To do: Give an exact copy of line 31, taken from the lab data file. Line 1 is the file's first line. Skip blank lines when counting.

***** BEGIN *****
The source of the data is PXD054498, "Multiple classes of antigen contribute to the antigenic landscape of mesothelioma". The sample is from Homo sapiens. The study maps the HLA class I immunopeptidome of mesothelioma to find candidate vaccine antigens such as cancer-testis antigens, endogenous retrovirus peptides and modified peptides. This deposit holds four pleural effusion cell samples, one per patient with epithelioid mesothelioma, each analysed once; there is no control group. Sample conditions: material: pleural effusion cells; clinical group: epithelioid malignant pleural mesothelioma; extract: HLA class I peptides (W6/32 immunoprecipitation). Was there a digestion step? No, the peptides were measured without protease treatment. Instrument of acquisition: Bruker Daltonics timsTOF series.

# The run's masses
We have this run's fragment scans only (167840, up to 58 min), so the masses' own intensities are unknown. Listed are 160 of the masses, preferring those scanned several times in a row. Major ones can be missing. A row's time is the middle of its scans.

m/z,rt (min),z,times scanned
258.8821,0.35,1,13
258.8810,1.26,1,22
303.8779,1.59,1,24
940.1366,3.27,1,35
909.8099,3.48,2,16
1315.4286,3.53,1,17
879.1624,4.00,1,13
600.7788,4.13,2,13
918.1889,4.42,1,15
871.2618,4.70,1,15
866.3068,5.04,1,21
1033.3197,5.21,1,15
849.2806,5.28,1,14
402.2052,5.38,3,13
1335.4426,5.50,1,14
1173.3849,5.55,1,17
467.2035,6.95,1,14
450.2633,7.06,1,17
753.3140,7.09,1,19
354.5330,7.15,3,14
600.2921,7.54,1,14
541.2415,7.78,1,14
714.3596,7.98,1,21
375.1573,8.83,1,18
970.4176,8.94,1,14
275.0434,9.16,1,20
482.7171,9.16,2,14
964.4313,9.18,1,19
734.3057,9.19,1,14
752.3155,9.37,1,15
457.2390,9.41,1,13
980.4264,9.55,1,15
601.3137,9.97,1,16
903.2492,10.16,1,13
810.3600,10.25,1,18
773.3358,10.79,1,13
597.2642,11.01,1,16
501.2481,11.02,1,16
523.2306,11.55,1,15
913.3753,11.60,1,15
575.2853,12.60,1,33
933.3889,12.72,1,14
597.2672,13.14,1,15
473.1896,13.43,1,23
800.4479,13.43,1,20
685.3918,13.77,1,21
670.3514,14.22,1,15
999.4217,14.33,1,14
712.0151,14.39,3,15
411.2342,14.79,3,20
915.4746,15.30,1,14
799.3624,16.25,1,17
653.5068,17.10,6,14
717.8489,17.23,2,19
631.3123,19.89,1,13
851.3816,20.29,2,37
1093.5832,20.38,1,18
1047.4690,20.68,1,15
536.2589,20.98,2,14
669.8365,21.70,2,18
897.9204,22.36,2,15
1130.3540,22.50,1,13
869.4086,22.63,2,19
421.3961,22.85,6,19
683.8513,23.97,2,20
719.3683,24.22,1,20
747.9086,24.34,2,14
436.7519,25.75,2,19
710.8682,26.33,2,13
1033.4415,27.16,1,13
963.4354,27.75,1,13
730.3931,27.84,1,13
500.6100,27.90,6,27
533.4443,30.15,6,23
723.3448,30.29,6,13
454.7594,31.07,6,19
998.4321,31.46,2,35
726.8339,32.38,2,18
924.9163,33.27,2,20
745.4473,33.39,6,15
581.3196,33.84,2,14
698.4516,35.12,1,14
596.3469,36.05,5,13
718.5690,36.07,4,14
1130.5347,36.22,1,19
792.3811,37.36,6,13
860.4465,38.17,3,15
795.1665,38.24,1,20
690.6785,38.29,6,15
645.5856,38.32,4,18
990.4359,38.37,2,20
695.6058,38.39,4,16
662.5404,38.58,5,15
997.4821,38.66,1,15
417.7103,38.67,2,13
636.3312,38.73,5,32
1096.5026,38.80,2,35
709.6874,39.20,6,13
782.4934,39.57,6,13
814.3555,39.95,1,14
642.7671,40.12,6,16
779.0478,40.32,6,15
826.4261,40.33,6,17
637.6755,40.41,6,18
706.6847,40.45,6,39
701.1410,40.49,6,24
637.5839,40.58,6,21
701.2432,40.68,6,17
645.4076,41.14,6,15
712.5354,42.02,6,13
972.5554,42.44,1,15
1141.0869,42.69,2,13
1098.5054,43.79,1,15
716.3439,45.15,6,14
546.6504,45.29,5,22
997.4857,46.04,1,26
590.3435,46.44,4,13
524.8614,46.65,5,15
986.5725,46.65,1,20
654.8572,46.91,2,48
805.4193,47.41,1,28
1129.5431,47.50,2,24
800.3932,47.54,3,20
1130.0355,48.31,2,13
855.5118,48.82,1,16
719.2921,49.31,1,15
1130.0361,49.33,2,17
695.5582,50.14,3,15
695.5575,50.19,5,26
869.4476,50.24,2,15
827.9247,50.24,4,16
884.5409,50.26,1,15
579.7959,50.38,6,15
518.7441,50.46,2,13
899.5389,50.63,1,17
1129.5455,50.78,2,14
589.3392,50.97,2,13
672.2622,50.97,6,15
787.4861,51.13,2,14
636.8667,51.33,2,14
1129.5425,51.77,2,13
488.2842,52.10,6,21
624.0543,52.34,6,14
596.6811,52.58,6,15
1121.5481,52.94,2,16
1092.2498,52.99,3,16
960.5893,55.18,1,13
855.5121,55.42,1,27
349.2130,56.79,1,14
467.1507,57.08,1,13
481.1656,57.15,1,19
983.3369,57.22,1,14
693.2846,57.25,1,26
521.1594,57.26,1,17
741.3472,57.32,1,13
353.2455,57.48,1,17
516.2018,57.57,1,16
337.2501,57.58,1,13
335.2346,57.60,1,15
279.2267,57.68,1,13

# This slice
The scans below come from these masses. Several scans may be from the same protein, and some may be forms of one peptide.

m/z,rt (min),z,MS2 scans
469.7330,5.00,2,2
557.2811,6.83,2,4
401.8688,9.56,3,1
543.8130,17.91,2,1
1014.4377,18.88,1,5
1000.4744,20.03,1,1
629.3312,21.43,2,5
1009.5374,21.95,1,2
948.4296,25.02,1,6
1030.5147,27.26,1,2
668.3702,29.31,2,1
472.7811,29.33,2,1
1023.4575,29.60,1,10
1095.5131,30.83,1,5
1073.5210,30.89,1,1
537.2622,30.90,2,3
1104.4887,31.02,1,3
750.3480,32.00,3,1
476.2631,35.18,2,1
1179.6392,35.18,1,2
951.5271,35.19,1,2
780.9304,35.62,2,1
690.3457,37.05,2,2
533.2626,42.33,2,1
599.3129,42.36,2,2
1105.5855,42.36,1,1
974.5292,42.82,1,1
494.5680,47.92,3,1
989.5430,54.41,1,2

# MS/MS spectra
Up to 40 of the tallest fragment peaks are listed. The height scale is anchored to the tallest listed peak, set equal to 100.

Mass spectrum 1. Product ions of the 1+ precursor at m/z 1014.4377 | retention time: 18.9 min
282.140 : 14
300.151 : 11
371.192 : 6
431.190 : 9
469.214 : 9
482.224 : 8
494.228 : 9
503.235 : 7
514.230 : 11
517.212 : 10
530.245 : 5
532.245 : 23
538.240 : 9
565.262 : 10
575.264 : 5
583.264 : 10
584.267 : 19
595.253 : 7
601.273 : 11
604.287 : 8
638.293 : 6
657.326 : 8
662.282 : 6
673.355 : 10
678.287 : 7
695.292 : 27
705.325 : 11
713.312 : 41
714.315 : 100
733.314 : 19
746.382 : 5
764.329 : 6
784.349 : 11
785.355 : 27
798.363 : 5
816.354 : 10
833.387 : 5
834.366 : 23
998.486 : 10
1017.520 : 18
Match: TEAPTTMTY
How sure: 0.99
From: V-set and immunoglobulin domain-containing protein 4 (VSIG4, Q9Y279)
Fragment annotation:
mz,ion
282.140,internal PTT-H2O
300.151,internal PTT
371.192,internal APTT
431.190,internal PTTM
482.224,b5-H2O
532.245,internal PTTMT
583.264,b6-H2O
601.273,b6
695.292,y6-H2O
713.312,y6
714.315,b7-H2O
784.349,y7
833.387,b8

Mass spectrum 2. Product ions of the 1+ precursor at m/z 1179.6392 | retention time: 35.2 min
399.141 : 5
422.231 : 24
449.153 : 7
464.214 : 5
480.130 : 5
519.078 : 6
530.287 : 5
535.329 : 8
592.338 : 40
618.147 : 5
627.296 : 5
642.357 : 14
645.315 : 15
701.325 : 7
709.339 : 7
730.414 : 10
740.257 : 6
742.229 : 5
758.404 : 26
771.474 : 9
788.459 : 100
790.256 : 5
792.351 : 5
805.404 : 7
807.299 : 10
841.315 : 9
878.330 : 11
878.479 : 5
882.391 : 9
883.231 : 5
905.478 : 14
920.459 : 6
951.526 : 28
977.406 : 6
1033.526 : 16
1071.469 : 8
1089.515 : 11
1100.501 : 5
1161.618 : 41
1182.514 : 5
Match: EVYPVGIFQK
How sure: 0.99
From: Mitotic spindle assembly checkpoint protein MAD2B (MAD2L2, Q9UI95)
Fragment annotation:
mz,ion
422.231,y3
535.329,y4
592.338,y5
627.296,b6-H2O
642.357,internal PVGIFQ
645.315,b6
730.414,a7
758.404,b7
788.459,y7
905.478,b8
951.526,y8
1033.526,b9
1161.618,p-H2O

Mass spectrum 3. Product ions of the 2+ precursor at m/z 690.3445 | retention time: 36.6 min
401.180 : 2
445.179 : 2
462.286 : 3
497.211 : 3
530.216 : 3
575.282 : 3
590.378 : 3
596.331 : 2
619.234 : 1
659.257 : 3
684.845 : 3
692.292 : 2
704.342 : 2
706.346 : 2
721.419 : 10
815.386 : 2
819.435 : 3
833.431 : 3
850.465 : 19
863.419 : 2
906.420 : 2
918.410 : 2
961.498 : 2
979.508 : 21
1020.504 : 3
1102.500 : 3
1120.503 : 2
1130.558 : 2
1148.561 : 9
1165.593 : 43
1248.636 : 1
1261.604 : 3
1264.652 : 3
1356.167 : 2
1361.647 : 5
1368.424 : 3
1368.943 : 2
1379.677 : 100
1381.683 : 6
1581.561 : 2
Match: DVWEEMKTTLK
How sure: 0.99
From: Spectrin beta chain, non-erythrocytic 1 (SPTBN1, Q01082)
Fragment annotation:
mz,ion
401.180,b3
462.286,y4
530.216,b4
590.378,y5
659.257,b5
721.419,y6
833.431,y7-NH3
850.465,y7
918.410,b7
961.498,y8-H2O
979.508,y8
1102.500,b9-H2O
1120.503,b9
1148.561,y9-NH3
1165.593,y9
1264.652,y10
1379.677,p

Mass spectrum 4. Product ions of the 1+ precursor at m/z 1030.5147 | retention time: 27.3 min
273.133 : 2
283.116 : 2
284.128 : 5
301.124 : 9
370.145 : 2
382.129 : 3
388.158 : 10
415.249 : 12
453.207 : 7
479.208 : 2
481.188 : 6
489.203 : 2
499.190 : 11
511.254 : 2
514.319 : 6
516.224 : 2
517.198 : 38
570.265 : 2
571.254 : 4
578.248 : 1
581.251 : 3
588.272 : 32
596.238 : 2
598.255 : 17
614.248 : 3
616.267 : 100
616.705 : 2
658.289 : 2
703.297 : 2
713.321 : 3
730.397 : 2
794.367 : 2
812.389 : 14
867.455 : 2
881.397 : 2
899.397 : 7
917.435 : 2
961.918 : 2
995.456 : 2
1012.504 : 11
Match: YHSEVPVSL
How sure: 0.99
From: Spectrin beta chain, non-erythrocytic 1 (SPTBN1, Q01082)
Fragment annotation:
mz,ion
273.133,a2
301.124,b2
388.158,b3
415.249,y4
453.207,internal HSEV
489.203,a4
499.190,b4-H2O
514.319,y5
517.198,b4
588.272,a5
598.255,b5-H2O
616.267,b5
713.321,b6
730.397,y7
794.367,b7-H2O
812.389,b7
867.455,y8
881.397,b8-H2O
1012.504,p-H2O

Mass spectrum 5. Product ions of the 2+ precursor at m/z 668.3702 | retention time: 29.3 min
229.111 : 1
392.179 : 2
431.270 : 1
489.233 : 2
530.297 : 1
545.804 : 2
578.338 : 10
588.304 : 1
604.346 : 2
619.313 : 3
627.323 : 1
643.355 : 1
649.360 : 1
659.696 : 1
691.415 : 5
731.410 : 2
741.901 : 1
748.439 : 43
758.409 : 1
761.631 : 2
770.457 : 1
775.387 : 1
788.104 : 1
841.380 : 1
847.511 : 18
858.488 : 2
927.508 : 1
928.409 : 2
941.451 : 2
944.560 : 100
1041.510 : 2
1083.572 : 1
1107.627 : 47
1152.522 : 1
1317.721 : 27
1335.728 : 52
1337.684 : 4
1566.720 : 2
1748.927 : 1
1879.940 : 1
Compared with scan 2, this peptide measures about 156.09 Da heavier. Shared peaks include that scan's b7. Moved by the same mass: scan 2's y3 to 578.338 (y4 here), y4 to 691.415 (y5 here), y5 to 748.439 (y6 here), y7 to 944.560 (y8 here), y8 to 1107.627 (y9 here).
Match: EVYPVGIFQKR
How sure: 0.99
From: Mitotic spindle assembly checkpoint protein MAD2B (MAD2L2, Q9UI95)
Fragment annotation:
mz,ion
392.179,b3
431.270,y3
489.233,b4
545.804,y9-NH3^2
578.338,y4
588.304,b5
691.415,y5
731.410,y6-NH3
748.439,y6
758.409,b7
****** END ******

482.7171,9.16,2,14